This article on mentoring is about a recent mentoring session I had with a wonderful woman that I had just agreed to meet with and mentor.
The primary focus of this article is to ask yourself if you ever really think about whether you are a leader or not?
Prior to our very first meeting I asked her to consider what she felt the differences were between a leader and a manager.
I also asked her to consider what she believed her greatest strength was, as well as, her greatest weakness.After we began and talked for a few minutes I asked her what she would like to get out of our meetings together.
She paused for a minute and then said that she really wasn't trying to advance her career, but more importantly was trying to become a better leader of her home and personal situation.
We spoke a little more and after I asked several more questions, she explained that her husband had MS and was pretty much confined to their home. Caring for him was taking more and more of her time, which was the reason she went from full time to part time work. This also put a strain on their finances.
She absolutely loved helping out at her church, but between caring for her husband and her job it was becoming harder and harder to manage.
I asked about her children. She had two young adult's that were struggling a bit because of their father’s situation.
After speaking a little more, I asked her what she thought was her greatest weakness.
She hesitated a bit and said that she didn't think she was a very good leader. She didn't think that she was handling everything in her life very well and that a good leader would take charge of the situation and solve the problems she was facing.
Article on Mentoring: She was making decisions for the future care of her husband!
After a little more conversation, I was able to see that based on everything she had told me about, that in fact she was handling more than most people could stand, yet she was excelling at work, at her church, and most likely at home.
Her two daughters were rebounding from their father’s situation mostly because of her leadership.
She just finished a mission trip with her church, which most of us would not take the time to worry about if we had the same situation to deal with.
And finally, she was making decisions now for the future of her husband’s care, which meant that she was looking past today into tomorrow.
These are all signs of a very good leader if not great one!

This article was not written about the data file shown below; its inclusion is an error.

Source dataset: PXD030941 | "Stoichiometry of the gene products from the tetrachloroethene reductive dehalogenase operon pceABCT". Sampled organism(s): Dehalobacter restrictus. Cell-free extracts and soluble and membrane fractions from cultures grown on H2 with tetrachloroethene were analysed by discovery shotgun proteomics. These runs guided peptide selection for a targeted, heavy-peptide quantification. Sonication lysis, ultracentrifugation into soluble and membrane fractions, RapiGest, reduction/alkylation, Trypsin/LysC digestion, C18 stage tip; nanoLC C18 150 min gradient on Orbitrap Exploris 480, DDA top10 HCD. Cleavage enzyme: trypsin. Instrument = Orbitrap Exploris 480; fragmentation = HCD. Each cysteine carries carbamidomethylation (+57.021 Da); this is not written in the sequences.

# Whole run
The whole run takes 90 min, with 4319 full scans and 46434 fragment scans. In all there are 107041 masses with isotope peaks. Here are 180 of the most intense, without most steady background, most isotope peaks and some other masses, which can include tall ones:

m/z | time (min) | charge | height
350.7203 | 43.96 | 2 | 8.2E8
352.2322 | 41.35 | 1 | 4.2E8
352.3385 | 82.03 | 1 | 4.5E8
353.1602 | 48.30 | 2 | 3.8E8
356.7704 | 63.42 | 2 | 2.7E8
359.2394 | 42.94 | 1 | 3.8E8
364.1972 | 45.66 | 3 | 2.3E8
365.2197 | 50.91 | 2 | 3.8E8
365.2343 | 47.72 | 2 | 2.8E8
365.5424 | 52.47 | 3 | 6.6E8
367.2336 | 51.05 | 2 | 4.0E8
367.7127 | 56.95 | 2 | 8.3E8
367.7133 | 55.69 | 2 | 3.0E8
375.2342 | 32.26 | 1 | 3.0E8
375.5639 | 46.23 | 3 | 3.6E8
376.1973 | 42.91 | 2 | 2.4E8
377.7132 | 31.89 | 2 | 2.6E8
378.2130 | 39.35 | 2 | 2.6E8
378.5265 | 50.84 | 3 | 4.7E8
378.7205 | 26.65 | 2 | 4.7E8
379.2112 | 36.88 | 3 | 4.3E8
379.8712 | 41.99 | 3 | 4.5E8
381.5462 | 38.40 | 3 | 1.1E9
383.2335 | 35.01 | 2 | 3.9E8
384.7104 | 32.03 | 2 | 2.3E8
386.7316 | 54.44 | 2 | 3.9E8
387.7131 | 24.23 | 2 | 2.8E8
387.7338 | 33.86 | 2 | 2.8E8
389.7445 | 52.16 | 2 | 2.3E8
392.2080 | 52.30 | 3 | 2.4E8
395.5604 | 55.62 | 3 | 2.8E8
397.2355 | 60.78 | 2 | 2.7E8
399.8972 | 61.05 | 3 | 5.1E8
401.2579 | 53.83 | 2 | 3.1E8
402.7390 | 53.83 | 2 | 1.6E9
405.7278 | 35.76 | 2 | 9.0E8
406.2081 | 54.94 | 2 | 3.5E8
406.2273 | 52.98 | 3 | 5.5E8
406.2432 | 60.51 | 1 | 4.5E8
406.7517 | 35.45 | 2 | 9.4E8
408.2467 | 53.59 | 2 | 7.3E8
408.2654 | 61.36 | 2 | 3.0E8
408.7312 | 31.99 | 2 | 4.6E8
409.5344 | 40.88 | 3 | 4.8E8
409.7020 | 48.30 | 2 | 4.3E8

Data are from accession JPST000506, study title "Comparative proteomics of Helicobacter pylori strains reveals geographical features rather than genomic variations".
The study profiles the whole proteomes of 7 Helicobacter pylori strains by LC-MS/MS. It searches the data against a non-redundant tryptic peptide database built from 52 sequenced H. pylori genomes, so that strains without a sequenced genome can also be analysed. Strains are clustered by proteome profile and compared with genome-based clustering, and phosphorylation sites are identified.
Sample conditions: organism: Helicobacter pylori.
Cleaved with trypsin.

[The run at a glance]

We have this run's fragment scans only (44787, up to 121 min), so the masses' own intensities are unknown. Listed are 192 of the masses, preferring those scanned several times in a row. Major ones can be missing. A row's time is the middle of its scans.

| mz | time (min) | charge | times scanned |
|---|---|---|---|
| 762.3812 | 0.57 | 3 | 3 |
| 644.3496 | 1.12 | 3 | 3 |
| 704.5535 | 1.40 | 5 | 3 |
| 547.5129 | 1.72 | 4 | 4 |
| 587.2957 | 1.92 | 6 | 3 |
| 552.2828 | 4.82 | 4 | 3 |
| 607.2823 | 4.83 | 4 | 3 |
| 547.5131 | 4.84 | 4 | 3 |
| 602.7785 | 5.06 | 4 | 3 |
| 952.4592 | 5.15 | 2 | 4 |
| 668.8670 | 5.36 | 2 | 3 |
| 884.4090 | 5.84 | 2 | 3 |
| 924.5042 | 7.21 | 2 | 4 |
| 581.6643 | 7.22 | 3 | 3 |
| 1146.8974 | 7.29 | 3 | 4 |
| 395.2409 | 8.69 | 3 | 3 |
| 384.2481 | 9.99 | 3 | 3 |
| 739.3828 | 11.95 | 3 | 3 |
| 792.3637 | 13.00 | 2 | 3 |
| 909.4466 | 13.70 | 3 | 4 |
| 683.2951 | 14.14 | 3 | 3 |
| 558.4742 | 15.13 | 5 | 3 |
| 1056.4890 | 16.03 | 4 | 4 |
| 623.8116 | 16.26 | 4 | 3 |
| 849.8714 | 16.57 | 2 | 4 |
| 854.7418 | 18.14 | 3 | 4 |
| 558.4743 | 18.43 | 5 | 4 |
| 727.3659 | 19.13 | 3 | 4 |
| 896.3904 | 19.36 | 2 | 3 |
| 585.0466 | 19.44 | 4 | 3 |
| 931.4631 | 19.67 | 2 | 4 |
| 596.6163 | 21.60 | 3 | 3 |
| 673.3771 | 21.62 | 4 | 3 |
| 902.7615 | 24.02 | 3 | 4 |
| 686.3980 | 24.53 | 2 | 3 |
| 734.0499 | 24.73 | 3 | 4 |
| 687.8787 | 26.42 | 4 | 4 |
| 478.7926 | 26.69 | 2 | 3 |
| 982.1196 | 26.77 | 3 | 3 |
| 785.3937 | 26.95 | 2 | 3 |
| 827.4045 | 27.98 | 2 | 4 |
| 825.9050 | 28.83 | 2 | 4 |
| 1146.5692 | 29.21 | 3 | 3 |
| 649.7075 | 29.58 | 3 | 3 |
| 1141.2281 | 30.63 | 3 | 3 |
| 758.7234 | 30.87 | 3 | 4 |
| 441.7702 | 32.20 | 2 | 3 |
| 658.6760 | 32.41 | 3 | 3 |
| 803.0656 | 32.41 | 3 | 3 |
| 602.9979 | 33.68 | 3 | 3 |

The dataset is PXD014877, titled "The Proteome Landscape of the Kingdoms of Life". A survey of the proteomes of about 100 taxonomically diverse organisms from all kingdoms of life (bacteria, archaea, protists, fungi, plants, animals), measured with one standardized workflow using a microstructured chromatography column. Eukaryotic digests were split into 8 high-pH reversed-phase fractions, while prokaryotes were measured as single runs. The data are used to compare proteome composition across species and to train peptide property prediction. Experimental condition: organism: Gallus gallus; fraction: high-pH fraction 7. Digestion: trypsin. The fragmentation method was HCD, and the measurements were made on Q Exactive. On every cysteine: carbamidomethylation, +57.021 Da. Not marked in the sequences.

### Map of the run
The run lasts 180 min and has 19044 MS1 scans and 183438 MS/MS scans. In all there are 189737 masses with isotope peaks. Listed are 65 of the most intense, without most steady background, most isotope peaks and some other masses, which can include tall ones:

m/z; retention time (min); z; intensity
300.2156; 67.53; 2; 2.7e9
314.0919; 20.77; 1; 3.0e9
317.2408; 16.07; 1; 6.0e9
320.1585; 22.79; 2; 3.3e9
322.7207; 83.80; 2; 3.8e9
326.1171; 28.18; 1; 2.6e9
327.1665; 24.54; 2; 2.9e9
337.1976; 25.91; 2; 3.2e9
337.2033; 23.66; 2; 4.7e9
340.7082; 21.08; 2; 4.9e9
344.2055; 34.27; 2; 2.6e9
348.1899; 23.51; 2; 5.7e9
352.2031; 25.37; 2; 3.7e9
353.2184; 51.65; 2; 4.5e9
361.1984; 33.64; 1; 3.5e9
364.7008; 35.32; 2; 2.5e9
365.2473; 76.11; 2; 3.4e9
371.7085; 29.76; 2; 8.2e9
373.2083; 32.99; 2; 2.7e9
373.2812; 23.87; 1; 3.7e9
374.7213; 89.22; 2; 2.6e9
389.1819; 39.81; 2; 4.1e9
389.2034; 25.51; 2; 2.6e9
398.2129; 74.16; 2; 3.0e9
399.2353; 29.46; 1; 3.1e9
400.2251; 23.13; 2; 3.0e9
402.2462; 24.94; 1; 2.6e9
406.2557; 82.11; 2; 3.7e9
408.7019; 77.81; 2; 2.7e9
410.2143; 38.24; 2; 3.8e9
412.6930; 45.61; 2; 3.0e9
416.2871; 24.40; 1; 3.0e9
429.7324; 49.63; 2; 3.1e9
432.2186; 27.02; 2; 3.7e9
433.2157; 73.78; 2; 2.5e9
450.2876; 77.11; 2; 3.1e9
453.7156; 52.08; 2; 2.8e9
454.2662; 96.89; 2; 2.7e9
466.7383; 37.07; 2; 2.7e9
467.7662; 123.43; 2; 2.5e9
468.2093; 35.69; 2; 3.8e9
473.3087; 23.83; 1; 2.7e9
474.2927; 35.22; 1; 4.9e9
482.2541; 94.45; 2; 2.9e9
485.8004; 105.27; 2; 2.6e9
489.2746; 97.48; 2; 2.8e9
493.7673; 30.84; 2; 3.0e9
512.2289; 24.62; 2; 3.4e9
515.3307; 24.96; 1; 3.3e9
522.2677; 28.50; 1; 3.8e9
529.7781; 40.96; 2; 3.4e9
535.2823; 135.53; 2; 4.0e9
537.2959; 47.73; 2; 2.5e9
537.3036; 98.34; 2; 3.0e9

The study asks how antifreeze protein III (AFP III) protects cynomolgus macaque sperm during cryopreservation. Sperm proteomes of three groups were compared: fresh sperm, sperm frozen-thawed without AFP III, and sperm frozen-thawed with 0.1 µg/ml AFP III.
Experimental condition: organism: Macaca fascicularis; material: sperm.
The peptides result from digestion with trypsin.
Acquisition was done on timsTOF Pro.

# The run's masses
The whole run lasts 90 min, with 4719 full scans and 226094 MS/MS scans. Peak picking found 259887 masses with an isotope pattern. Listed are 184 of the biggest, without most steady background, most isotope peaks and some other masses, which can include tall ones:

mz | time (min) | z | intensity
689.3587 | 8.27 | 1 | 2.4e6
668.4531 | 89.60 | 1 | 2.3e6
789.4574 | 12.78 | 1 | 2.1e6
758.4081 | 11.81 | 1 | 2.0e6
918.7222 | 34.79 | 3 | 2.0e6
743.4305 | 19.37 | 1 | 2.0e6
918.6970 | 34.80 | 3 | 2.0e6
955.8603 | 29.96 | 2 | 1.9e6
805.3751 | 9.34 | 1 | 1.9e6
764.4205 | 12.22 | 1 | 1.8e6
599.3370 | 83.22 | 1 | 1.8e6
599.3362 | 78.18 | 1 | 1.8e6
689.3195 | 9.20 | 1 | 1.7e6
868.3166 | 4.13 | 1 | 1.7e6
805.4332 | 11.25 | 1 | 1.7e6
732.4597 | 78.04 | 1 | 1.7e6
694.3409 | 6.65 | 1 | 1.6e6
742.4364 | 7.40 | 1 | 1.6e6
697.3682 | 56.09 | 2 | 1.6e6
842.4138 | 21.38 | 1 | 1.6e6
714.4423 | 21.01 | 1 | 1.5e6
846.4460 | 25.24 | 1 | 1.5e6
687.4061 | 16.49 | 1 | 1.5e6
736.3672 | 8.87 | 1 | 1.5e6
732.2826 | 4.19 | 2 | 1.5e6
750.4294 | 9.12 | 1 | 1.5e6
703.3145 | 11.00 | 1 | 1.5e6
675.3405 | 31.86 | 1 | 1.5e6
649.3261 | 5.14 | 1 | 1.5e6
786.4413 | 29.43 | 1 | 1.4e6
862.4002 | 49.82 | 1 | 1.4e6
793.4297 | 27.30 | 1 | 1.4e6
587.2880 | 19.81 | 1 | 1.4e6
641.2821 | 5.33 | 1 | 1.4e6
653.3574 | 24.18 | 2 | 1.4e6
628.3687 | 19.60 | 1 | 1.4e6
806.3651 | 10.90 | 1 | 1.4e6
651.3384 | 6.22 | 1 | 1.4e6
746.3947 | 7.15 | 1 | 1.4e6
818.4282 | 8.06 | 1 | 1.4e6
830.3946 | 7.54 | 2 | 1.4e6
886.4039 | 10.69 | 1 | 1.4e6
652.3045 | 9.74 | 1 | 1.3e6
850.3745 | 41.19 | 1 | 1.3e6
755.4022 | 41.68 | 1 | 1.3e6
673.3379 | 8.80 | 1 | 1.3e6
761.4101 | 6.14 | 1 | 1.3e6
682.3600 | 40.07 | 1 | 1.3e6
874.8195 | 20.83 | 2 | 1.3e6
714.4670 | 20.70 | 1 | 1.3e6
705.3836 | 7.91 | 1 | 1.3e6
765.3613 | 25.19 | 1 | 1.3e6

I finished our first meeting by telling her I believed that what she thought was her greatest weakness was probably her greatest strength! That she was rising above the issue of her life and taking them on with common sense and determination. That she wasn't running from them or having a pity party! Yes she was a great leader in her own way!
Thank you and May God Bless You!
This article on mentoring is about a session I had with an individual that was nearing retirement with her husband.
Earlier in life they both agreed they would save for their dream house, but now because of the recent economy her husband is worried about having enough money for retirement and she still wants her Dream House.
As a mentor you often find yourself wanting to side with whoever you are mentoring; however, I caution you on this approach. Your mission as a mentor is to help them see a clear or clearer solution to their issue. I say issue and not problem, because all discussion you have are not necessarily problems.
The woman explained that they had saved for their entire lives for the Dream House and she wanted to follow through with their agreement.
Article on Mentoring: Fund may fluctuate greatly up or down!
Her husband was extremely worried that if they in fact did build the Dream House that it would affect their retirement is ways such as traveling. He did not want to be tied down to a new house and the responsibilities that go along with it.
Although I was only meeting with her, I realized both had good points and deserved to be look into further.
I asked extensive questions about the finances and found that she was sound in her vision in that they seemed to have enough saved to pay cash for the home.
On the other hand, because of the economy her husband was sound in his thinking also since the remaining funds may fluctuate greatly up or down. Of course, the up part wouldn't be a problem, but the down sure would.
After a lengthy meeting we decided that both would agree on a financial planner to review their situation and give their professional opinion of what would be wise. Of course, she would have to get her husband’s support, but she thought that this would be a good approach.
So, my role as a mentor was not to decide who was right. It
was to help her find a way to uncover all the facts and then make a wise
decision based on those and not emotion.
Thank you for reviewing this article on mentoring and May God Bless You!